my only real quibble is that i suspect that disability advocates would probably have something to say about how she wrote mumsfield's character. he's sort of the savant and his disability is what saves him as a white person in blanche's eyes. he's meant to be a positive character, but i doubt he would go over well in disability circles.

still, i really liked this and thought it was well done. i would absolutely read her again.

"A lot of what they owned really belonged to people like her, who were grossly and routinely underpaid, and to those who worked in the factories and mills and made the money for the big boys."

"This is how we've survived in this country all this time, by knowing when to act like we believe what we've been told and when to act like we know what we know."

"She lugged the vacuum and a bucket holding a feather duster, furniture polish, chamois, sponge, spray cleaner, and a long-handled brush up the back stairs. She had no intention of using all of these items, but it looked good to have them." ( )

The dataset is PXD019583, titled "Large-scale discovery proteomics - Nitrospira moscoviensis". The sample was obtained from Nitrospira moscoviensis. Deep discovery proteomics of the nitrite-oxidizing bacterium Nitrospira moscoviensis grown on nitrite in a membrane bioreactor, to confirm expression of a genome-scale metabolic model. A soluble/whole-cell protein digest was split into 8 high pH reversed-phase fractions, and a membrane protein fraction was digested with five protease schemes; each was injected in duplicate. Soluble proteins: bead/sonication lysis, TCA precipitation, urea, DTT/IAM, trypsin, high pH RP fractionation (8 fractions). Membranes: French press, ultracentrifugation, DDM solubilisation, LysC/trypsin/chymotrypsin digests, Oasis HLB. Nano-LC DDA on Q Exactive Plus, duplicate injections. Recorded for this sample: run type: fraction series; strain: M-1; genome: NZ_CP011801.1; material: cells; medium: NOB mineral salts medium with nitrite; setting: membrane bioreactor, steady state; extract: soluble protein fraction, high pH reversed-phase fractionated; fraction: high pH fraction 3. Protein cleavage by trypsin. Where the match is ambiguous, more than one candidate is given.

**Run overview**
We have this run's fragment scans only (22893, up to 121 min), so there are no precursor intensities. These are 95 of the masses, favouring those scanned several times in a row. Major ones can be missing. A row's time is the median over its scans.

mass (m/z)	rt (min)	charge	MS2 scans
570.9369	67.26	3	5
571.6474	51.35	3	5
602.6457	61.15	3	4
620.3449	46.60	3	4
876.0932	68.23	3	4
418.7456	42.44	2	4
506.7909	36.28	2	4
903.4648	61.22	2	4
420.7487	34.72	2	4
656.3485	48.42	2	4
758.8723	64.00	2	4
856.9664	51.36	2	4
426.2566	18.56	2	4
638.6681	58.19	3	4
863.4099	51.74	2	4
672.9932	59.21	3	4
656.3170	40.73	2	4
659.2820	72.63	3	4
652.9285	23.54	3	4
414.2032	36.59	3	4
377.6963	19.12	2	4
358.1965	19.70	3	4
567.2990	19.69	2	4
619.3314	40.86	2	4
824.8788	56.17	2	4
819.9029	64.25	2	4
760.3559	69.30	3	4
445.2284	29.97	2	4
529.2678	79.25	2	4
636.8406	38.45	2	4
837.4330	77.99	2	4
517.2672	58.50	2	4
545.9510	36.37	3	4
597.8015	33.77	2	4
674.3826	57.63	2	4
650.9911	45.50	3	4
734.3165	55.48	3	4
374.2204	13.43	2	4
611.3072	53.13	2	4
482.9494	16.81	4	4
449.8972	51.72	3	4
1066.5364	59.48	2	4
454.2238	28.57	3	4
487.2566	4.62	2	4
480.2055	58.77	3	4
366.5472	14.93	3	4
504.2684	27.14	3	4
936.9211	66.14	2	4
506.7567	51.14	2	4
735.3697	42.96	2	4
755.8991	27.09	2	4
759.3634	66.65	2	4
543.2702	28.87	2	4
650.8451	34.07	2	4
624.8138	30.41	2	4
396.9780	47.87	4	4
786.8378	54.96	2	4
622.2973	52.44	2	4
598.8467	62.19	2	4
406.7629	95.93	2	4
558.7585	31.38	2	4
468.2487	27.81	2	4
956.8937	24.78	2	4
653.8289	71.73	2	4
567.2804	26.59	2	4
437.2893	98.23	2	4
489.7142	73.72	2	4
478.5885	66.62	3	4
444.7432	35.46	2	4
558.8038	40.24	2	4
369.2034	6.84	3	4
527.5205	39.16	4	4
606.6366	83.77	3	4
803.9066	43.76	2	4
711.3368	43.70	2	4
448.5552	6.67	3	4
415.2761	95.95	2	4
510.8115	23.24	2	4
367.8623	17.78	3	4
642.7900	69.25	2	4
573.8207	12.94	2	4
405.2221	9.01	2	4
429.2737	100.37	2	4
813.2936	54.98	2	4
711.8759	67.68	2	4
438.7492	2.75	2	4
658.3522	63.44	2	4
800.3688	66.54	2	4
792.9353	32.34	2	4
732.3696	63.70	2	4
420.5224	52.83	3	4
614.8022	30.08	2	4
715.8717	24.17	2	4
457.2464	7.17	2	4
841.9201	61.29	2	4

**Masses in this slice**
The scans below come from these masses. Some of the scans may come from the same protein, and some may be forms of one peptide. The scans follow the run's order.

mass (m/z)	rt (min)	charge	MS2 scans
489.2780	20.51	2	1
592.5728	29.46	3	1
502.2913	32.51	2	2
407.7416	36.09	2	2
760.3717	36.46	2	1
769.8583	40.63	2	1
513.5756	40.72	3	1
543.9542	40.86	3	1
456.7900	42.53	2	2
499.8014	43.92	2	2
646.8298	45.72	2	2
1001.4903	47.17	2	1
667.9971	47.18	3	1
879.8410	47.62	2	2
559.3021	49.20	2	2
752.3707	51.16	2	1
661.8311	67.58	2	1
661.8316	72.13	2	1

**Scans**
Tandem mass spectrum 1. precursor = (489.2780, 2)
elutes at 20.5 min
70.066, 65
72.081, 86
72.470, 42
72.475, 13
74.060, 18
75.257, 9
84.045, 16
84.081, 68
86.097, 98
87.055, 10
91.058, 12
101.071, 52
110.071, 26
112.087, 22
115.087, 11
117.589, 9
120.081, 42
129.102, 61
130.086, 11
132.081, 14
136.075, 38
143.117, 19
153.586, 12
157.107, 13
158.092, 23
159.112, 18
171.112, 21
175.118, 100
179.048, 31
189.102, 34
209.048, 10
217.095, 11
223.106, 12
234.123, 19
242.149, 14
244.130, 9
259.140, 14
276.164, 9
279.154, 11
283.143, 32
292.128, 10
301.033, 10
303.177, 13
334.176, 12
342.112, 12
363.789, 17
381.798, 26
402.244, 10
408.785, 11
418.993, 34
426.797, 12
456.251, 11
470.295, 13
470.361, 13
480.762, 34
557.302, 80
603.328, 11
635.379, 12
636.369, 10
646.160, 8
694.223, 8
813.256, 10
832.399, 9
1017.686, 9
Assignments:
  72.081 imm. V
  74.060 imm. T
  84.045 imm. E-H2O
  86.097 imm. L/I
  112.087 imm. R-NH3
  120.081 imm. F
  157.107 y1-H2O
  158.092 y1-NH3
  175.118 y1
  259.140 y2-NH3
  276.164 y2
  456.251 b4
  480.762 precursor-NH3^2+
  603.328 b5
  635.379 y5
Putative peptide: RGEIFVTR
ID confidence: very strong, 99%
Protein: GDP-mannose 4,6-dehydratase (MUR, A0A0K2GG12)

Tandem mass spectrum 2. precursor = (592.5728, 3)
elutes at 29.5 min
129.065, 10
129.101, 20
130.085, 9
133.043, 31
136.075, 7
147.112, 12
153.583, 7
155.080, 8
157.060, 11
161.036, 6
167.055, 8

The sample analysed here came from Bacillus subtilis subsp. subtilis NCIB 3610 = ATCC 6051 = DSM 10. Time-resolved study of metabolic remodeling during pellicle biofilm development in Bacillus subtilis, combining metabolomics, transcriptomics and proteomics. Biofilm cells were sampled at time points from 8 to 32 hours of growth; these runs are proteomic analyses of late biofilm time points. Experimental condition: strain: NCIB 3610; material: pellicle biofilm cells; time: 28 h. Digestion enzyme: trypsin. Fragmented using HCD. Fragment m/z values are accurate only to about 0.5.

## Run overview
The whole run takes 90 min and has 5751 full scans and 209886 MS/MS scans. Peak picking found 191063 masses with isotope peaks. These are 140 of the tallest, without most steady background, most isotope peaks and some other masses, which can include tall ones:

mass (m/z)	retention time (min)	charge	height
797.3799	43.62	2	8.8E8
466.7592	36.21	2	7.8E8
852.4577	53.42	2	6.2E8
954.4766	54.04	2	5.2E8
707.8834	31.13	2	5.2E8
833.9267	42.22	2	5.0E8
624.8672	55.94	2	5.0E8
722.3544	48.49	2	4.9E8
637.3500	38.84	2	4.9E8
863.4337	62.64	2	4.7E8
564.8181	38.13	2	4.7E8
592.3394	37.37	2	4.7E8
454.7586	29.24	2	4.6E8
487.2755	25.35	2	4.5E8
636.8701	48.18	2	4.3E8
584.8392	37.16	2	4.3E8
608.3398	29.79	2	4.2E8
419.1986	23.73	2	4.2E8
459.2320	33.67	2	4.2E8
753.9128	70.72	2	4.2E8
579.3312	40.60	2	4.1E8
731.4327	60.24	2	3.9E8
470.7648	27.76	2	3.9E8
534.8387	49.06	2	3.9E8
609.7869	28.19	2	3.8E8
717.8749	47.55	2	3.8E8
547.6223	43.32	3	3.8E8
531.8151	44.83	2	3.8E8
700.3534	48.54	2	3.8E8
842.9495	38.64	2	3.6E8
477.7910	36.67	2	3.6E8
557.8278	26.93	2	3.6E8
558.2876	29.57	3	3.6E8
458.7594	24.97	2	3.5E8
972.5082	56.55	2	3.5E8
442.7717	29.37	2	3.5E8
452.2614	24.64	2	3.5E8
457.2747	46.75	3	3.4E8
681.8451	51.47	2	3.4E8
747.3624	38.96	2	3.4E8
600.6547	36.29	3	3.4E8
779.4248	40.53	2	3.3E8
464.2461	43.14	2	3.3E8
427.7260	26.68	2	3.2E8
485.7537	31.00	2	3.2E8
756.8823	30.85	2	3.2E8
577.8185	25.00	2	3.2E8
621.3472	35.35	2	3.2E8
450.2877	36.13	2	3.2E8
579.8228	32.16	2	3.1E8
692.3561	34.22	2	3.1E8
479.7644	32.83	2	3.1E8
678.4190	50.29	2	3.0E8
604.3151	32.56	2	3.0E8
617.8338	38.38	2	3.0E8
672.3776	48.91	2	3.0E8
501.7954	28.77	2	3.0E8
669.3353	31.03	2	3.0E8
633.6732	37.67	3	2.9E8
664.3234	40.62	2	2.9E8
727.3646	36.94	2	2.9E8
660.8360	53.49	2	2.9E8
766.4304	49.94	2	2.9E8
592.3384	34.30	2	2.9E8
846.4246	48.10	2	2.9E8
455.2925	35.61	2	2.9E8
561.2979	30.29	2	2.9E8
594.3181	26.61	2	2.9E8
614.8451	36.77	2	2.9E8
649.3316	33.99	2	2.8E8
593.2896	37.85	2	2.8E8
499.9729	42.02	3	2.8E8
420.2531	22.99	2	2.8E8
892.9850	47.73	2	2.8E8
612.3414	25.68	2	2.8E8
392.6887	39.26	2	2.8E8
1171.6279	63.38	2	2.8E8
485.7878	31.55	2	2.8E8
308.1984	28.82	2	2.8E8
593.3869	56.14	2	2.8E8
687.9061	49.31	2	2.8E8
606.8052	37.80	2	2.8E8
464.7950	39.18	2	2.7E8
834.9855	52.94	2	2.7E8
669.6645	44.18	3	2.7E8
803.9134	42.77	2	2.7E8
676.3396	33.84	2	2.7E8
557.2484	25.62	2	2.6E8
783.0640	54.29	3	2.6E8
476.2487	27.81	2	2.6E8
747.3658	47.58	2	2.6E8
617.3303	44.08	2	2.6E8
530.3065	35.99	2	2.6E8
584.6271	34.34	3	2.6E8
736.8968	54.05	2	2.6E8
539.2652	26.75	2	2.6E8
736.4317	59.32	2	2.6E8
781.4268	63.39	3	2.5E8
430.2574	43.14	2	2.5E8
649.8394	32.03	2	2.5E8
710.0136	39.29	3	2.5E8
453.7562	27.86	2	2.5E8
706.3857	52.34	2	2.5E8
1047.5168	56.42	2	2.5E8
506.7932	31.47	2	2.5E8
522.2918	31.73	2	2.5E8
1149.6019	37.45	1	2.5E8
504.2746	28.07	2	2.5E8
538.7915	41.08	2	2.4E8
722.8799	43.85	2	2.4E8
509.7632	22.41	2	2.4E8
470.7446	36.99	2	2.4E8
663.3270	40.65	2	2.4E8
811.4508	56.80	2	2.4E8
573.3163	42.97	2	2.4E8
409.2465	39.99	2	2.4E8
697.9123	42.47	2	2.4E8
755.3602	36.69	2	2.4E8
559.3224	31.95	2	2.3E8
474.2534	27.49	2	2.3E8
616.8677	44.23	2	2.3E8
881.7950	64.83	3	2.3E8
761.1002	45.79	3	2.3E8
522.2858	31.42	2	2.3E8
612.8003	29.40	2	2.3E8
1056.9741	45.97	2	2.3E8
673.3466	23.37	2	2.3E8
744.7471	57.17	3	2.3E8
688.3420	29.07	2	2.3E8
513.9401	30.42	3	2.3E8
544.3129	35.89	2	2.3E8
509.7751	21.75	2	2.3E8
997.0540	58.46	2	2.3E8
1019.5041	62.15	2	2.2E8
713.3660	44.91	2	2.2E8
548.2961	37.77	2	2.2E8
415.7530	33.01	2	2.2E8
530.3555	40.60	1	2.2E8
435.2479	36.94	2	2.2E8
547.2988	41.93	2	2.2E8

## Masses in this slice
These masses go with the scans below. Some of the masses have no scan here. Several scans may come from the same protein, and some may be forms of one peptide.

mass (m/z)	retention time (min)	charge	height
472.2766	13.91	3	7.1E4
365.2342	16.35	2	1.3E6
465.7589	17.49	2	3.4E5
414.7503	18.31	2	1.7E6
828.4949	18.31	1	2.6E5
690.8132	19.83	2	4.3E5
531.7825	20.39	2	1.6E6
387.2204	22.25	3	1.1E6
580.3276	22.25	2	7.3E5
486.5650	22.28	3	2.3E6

overlycriticalelisa | Sep 15, 2020 |
I enjoyed reading this debut novel about an African American woman working as a domestic servant while hiding from the authorities. Blanche was funny and likeable, but she also did not shy from the realities of how society treats people who look like her. I especially like her relationship with Mumsfield, a member of the household where she works. Mumsfield is a young man with Mosaicism (similar to Downs Syndrome) and Blanche can relate to him because he is often treated like his is invisible or less because of his condition just like Blanche is because of the color of her skin. The mystery wasn't too hard to figure out, but how Blanche figures it all out is fun to read. I definitely want to spend more time getting to know Blanche, I will definitely continue the series. ( )